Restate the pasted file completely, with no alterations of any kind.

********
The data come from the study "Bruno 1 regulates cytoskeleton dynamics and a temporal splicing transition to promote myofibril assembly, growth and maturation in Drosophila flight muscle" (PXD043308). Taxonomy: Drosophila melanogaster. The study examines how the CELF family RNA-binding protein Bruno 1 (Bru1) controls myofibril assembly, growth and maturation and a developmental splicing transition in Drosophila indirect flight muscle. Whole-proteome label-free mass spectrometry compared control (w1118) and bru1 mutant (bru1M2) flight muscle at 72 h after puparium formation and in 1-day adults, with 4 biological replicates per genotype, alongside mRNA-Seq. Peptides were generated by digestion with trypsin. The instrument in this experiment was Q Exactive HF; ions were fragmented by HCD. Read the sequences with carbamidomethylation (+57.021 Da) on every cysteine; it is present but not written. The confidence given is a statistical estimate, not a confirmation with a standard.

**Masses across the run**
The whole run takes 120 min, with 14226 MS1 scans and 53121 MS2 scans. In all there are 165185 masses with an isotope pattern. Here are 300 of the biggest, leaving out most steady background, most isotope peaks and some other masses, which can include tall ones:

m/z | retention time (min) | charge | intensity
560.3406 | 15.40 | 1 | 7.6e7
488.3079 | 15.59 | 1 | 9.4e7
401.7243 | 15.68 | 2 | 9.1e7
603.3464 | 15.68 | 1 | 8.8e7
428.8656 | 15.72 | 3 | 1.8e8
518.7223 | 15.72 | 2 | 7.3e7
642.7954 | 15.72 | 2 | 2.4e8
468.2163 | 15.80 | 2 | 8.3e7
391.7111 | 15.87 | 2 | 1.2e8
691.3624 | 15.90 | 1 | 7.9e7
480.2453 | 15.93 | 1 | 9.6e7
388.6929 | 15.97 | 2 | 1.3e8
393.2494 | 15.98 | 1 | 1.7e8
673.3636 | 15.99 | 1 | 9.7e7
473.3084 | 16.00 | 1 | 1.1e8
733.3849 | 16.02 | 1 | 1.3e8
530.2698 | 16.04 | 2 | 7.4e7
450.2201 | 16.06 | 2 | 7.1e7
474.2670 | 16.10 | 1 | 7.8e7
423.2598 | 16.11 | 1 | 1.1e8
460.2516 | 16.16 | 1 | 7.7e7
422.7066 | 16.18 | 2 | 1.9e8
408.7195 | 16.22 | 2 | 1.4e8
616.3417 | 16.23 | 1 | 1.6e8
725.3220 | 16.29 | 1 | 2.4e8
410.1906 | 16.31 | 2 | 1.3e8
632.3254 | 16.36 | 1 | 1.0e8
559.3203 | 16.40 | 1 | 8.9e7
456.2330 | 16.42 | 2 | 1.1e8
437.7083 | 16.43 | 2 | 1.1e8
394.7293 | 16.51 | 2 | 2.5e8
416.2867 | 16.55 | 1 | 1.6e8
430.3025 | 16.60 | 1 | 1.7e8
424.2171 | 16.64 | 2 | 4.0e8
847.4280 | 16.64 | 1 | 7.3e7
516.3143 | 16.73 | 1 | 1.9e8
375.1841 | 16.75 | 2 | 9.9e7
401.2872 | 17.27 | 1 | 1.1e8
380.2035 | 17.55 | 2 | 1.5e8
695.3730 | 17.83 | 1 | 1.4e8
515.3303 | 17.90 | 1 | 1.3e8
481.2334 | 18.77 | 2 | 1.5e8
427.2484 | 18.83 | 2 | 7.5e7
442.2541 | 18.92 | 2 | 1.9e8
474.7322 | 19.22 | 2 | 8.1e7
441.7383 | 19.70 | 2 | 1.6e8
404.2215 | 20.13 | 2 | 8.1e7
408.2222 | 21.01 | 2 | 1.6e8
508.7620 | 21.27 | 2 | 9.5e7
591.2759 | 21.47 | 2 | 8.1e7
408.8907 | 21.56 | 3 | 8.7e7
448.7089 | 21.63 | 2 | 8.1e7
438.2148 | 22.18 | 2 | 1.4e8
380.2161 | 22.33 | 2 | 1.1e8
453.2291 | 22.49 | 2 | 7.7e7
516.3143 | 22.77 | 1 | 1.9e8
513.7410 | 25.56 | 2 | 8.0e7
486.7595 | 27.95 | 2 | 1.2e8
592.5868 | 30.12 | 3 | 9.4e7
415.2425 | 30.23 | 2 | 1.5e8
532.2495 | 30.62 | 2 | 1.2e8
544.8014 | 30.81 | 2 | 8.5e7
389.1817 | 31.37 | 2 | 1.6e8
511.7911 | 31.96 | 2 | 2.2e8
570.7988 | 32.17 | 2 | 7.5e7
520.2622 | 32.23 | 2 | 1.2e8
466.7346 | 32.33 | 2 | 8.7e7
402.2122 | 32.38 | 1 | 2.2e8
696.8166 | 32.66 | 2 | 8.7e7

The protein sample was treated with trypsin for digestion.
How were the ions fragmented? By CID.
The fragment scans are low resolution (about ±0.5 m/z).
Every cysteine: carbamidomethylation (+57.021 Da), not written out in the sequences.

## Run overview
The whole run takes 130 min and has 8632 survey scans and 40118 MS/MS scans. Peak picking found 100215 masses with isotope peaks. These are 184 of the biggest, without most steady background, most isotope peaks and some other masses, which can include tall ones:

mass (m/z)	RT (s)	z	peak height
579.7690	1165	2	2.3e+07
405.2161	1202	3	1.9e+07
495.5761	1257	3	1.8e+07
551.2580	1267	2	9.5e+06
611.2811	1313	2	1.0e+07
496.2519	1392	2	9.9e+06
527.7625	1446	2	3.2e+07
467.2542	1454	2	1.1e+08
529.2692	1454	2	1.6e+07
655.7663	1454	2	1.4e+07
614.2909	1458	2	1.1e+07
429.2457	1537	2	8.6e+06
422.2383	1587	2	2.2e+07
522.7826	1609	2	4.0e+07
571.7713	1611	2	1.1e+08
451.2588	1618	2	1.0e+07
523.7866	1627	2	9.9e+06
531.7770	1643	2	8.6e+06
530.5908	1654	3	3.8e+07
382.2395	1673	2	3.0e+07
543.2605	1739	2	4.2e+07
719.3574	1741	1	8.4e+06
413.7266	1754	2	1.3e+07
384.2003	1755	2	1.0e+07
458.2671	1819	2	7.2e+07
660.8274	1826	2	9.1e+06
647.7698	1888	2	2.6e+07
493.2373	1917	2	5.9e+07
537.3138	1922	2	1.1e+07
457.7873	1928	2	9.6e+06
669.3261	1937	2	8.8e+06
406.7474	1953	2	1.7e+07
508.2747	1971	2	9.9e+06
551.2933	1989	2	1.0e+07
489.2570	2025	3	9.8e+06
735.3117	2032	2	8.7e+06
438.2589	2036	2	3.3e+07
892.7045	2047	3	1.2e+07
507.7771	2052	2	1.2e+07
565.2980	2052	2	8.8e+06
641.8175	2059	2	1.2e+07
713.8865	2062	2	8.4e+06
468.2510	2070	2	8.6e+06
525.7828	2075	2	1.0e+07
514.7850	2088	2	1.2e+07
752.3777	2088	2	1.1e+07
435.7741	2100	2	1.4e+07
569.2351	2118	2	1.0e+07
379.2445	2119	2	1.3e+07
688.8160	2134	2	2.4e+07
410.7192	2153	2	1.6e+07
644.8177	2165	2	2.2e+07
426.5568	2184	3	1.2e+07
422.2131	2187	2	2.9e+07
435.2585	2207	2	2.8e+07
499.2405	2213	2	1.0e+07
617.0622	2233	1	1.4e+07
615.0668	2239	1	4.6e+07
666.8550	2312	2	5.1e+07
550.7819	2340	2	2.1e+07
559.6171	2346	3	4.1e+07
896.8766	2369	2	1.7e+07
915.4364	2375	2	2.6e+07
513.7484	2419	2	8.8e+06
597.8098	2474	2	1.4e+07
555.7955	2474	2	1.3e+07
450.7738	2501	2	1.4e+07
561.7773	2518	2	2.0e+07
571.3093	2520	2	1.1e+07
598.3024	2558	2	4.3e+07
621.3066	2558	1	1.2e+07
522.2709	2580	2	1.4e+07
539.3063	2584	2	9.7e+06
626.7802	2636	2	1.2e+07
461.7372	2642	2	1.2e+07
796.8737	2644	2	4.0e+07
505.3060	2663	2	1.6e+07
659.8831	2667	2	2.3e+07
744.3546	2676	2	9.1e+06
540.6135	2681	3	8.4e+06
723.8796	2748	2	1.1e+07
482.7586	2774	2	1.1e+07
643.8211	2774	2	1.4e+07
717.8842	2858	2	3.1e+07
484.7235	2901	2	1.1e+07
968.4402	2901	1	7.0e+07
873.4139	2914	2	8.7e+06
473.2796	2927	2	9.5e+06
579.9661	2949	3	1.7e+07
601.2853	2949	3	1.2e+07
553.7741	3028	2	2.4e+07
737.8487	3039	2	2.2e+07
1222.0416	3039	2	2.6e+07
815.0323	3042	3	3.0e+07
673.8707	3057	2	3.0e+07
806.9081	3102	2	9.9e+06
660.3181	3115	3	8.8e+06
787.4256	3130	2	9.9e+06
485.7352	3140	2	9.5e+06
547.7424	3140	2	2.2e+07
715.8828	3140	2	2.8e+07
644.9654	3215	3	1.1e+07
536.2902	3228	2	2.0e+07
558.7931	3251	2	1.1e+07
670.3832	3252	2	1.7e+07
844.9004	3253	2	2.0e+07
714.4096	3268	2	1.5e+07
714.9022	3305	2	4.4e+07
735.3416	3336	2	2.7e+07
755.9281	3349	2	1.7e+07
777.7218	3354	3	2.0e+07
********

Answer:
The data come from the study "Bruno 1 regulates cytoskeleton dynamics and a temporal splicing transition to promote myofibril assembly, growth and maturation in Drosophila flight muscle" (PXD043308). Taxonomy: Drosophila melanogaster. The study examines how the CELF family RNA-binding protein Bruno 1 (Bru1) controls myofibril assembly, growth and maturation and a developmental splicing transition in Drosophila indirect flight muscle. Whole-proteome label-free mass spectrometry compared control (w1118) and bru1 mutant (bru1M2) flight muscle at 72 h after puparium formation and in 1-day adults, with 4 biological replicates per genotype, alongside mRNA-Seq. Peptides were generated by digestion with trypsin. The instrument in this experiment was Q Exactive HF; ions were fragmented by HCD. Read the sequences with carbamidomethylation (+57.021 Da) on every cysteine; it is present but not written. The confidence given is a statistical estimate, not a confirmation with a standard.

**Masses across the run**
The whole run takes 120 min, with 14226 MS1 scans and 53121 MS2 scans. In all there are 165185 masses with an isotope pattern. Here are 300 of the biggest, leaving out most steady background, most isotope peaks and some other masses, which can include tall ones:

m/z | retention time (min) | charge | intensity
560.3406 | 15.40 | 1 | 7.6e7
488.3079 | 15.59 | 1 | 9.4e7
401.7243 | 15.68 | 2 | 9.1e7
603.3464 | 15.68 | 1 | 8.8e7
428.8656 | 15.72 | 3 | 1.8e8
518.7223 | 15.72 | 2 | 7.3e7
642.7954 | 15.72 | 2 | 2.4e8
468.2163 | 15.80 | 2 | 8.3e7
391.7111 | 15.87 | 2 | 1.2e8
691.3624 | 15.90 | 1 | 7.9e7
480.2453 | 15.93 | 1 | 9.6e7
388.6929 | 15.97 | 2 | 1.3e8
393.2494 | 15.98 | 1 | 1.7e8
673.3636 | 15.99 | 1 | 9.7e7
473.3084 | 16.00 | 1 | 1.1e8
733.3849 | 16.02 | 1 | 1.3e8
530.2698 | 16.04 | 2 | 7.4e7
450.2201 | 16.06 | 2 | 7.1e7
474.2670 | 16.10 | 1 | 7.8e7
423.2598 | 16.11 | 1 | 1.1e8
460.2516 | 16.16 | 1 | 7.7e7
422.7066 | 16.18 | 2 | 1.9e8
408.7195 | 16.22 | 2 | 1.4e8
616.3417 | 16.23 | 1 | 1.6e8
725.3220 | 16.29 | 1 | 2.4e8
410.1906 | 16.31 | 2 | 1.3e8
632.3254 | 16.36 | 1 | 1.0e8
559.3203 | 16.40 | 1 | 8.9e7
456.2330 | 16.42 | 2 | 1.1e8
437.7083 | 16.43 | 2 | 1.1e8
394.7293 | 16.51 | 2 | 2.5e8
416.2867 | 16.55 | 1 | 1.6e8
430.3025 | 16.60 | 1 | 1.7e8
424.2171 | 16.64 | 2 | 4.0e8
847.4280 | 16.64 | 1 | 7.3e7
516.3143 | 16.73 | 1 | 1.9e8
375.1841 | 16.75 | 2 | 9.9e7
401.2872 | 17.27 | 1 | 1.1e8
380.2035 | 17.55 | 2 | 1.5e8
695.3730 | 17.83 | 1 | 1.4e8
515.3303 | 17.90 | 1 | 1.3e8
481.2334 | 18.77 | 2 | 1.5e8
427.2484 | 18.83 | 2 | 7.5e7
442.2541 | 18.92 | 2 | 1.9e8
474.7322 | 19.22 | 2 | 8.1e7
441.7383 | 19.70 | 2 | 1.6e8
404.2215 | 20.13 | 2 | 8.1e7
408.2222 | 21.01 | 2 | 1.6e8
508.7620 | 21.27 | 2 | 9.5e7
591.2759 | 21.47 | 2 | 8.1e7
408.8907 | 21.56 | 3 | 8.7e7
448.7089 | 21.63 | 2 | 8.1e7
438.2148 | 22.18 | 2 | 1.4e8
380.2161 | 22.33 | 2 | 1.1e8
453.2291 | 22.49 | 2 | 7.7e7
516.3143 | 22.77 | 1 | 1.9e8
513.7410 | 25.56 | 2 | 8.0e7
486.7595 | 27.95 | 2 | 1.2e8
592.5868 | 30.12 | 3 | 9.4e7
415.2425 | 30.23 | 2 | 1.5e8
532.2495 | 30.62 | 2 | 1.2e8
544.8014 | 30.81 | 2 | 8.5e7
389.1817 | 31.37 | 2 | 1.6e8
511.7911 | 31.96 | 2 | 2.2e8
570.7988 | 32.17 | 2 | 7.5e7
520.2622 | 32.23 | 2 | 1.2e8
466.7346 | 32.33 | 2 | 8.7e7
402.2122 | 32.38 | 1 | 2.2e8
696.8166 | 32.66 | 2 | 8.7e7

The protein sample was treated with trypsin for digestion.
How were the ions fragmented? By CID.
The fragment scans are low resolution (about ±0.5 m/z).
Every cysteine: carbamidomethylation (+57.021 Da), not written out in the sequences.

## Run overview
The whole run takes 130 min and has 8632 survey scans and 40118 MS/MS scans. Peak picking found 100215 masses with isotope peaks. These are 184 of the biggest, without most steady background, most isotope peaks and some other masses, which can include tall ones:

mass (m/z)	RT (s)	z	peak height
579.7690	1165	2	2.3e+07
405.2161	1202	3	1.9e+07
495.5761	1257	3	1.8e+07
551.2580	1267	2	9.5e+06
611.2811	1313	2	1.0e+07
496.2519	1392	2	9.9e+06
527.7625	1446	2	3.2e+07
467.2542	1454	2	1.1e+08
529.2692	1454	2	1.6e+07
655.7663	1454	2	1.4e+07
614.2909	1458	2	1.1e+07
429.2457	1537	2	8.6e+06
422.2383	1587	2	2.2e+07
522.7826	1609	2	4.0e+07
571.7713	1611	2	1.1e+08
451.2588	1618	2	1.0e+07
523.7866	1627	2	9.9e+06
531.7770	1643	2	8.6e+06
530.5908	1654	3	3.8e+07
382.2395	1673	2	3.0e+07
543.2605	1739	2	4.2e+07
719.3574	1741	1	8.4e+06
413.7266	1754	2	1.3e+07
384.2003	1755	2	1.0e+07
458.2671	1819	2	7.2e+07
660.8274	1826	2	9.1e+06
647.7698	1888	2	2.6e+07
493.2373	1917	2	5.9e+07
537.3138	1922	2	1.1e+07
457.7873	1928	2	9.6e+06
669.3261	1937	2	8.8e+06
406.7474	1953	2	1.7e+07
508.2747	1971	2	9.9e+06
551.2933	1989	2	1.0e+07
489.2570	2025	3	9.8e+06
735.3117	2032	2	8.7e+06
438.2589	2036	2	3.3e+07
892.7045	2047	3	1.2e+07
507.7771	2052	2	1.2e+07
565.2980	2052	2	8.8e+06
641.8175	2059	2	1.2e+07
713.8865	2062	2	8.4e+06
468.2510	2070	2	8.6e+06
525.7828	2075	2	1.0e+07
514.7850	2088	2	1.2e+07
752.3777	2088	2	1.1e+07
435.7741	2100	2	1.4e+07
569.2351	2118	2	1.0e+07
379.2445	2119	2	1.3e+07
688.8160	2134	2	2.4e+07
410.7192	2153	2	1.6e+07
644.8177	2165	2	2.2e+07
426.5568	2184	3	1.2e+07
422.2131	2187	2	2.9e+07
435.2585	2207	2	2.8e+07
499.2405	2213	2	1.0e+07
617.0622	2233	1	1.4e+07
615.0668	2239	1	4.6e+07
666.8550	2312	2	5.1e+07
550.7819	2340	2	2.1e+07
559.6171	2346	3	4.1e+07
896.8766	2369	2	1.7e+07
915.4364	2375	2	2.6e+07
513.7484	2419	2	8.8e+06
597.8098	2474	2	1.4e+07
555.7955	2474	2	1.3e+07
450.7738	2501	2	1.4e+07
561.7773	2518	2	2.0e+07
571.3093	2520	2	1.1e+07
598.3024	2558	2	4.3e+07
621.3066	2558	1	1.2e+07
522.2709	2580	2	1.4e+07
539.3063	2584	2	9.7e+06
626.7802	2636	2	1.2e+07
461.7372	2642	2	1.2e+07
796.8737	2644	2	4.0e+07
505.3060	2663	2	1.6e+07
659.8831	2667	2	2.3e+07
744.3546	2676	2	9.1e+06
540.6135	2681	3	8.4e+06
723.8796	2748	2	1.1e+07
482.7586	2774	2	1.1e+07
643.8211	2774	2	1.4e+07
717.8842	2858	2	3.1e+07
484.7235	2901	2	1.1e+07
968.4402	2901	1	7.0e+07
873.4139	2914	2	8.7e+06
473.2796	2927	2	9.5e+06
579.9661	2949	3	1.7e+07
601.2853	2949	3	1.2e+07
553.7741	3028	2	2.4e+07
737.8487	3039	2	2.2e+07
1222.0416	3039	2	2.6e+07
815.0323	3042	3	3.0e+07
673.8707	3057	2	3.0e+07
806.9081	3102	2	9.9e+06
660.3181	3115	3	8.8e+06
787.4256	3130	2	9.9e+06
485.7352	3140	2	9.5e+06
547.7424	3140	2	2.2e+07
715.8828	3140	2	2.8e+07
644.9654	3215	3	1.1e+07
536.2902	3228	2	2.0e+07
558.7931	3251	2	1.1e+07
670.3832	3252	2	1.7e+07
844.9004	3253	2	2.0e+07
714.4096	3268	2	1.5e+07
714.9022	3305	2	4.4e+07
735.3416	3336	2	2.7e+07
755.9281	3349	2	1.7e+07
777.7218	3354	3	2.0e+07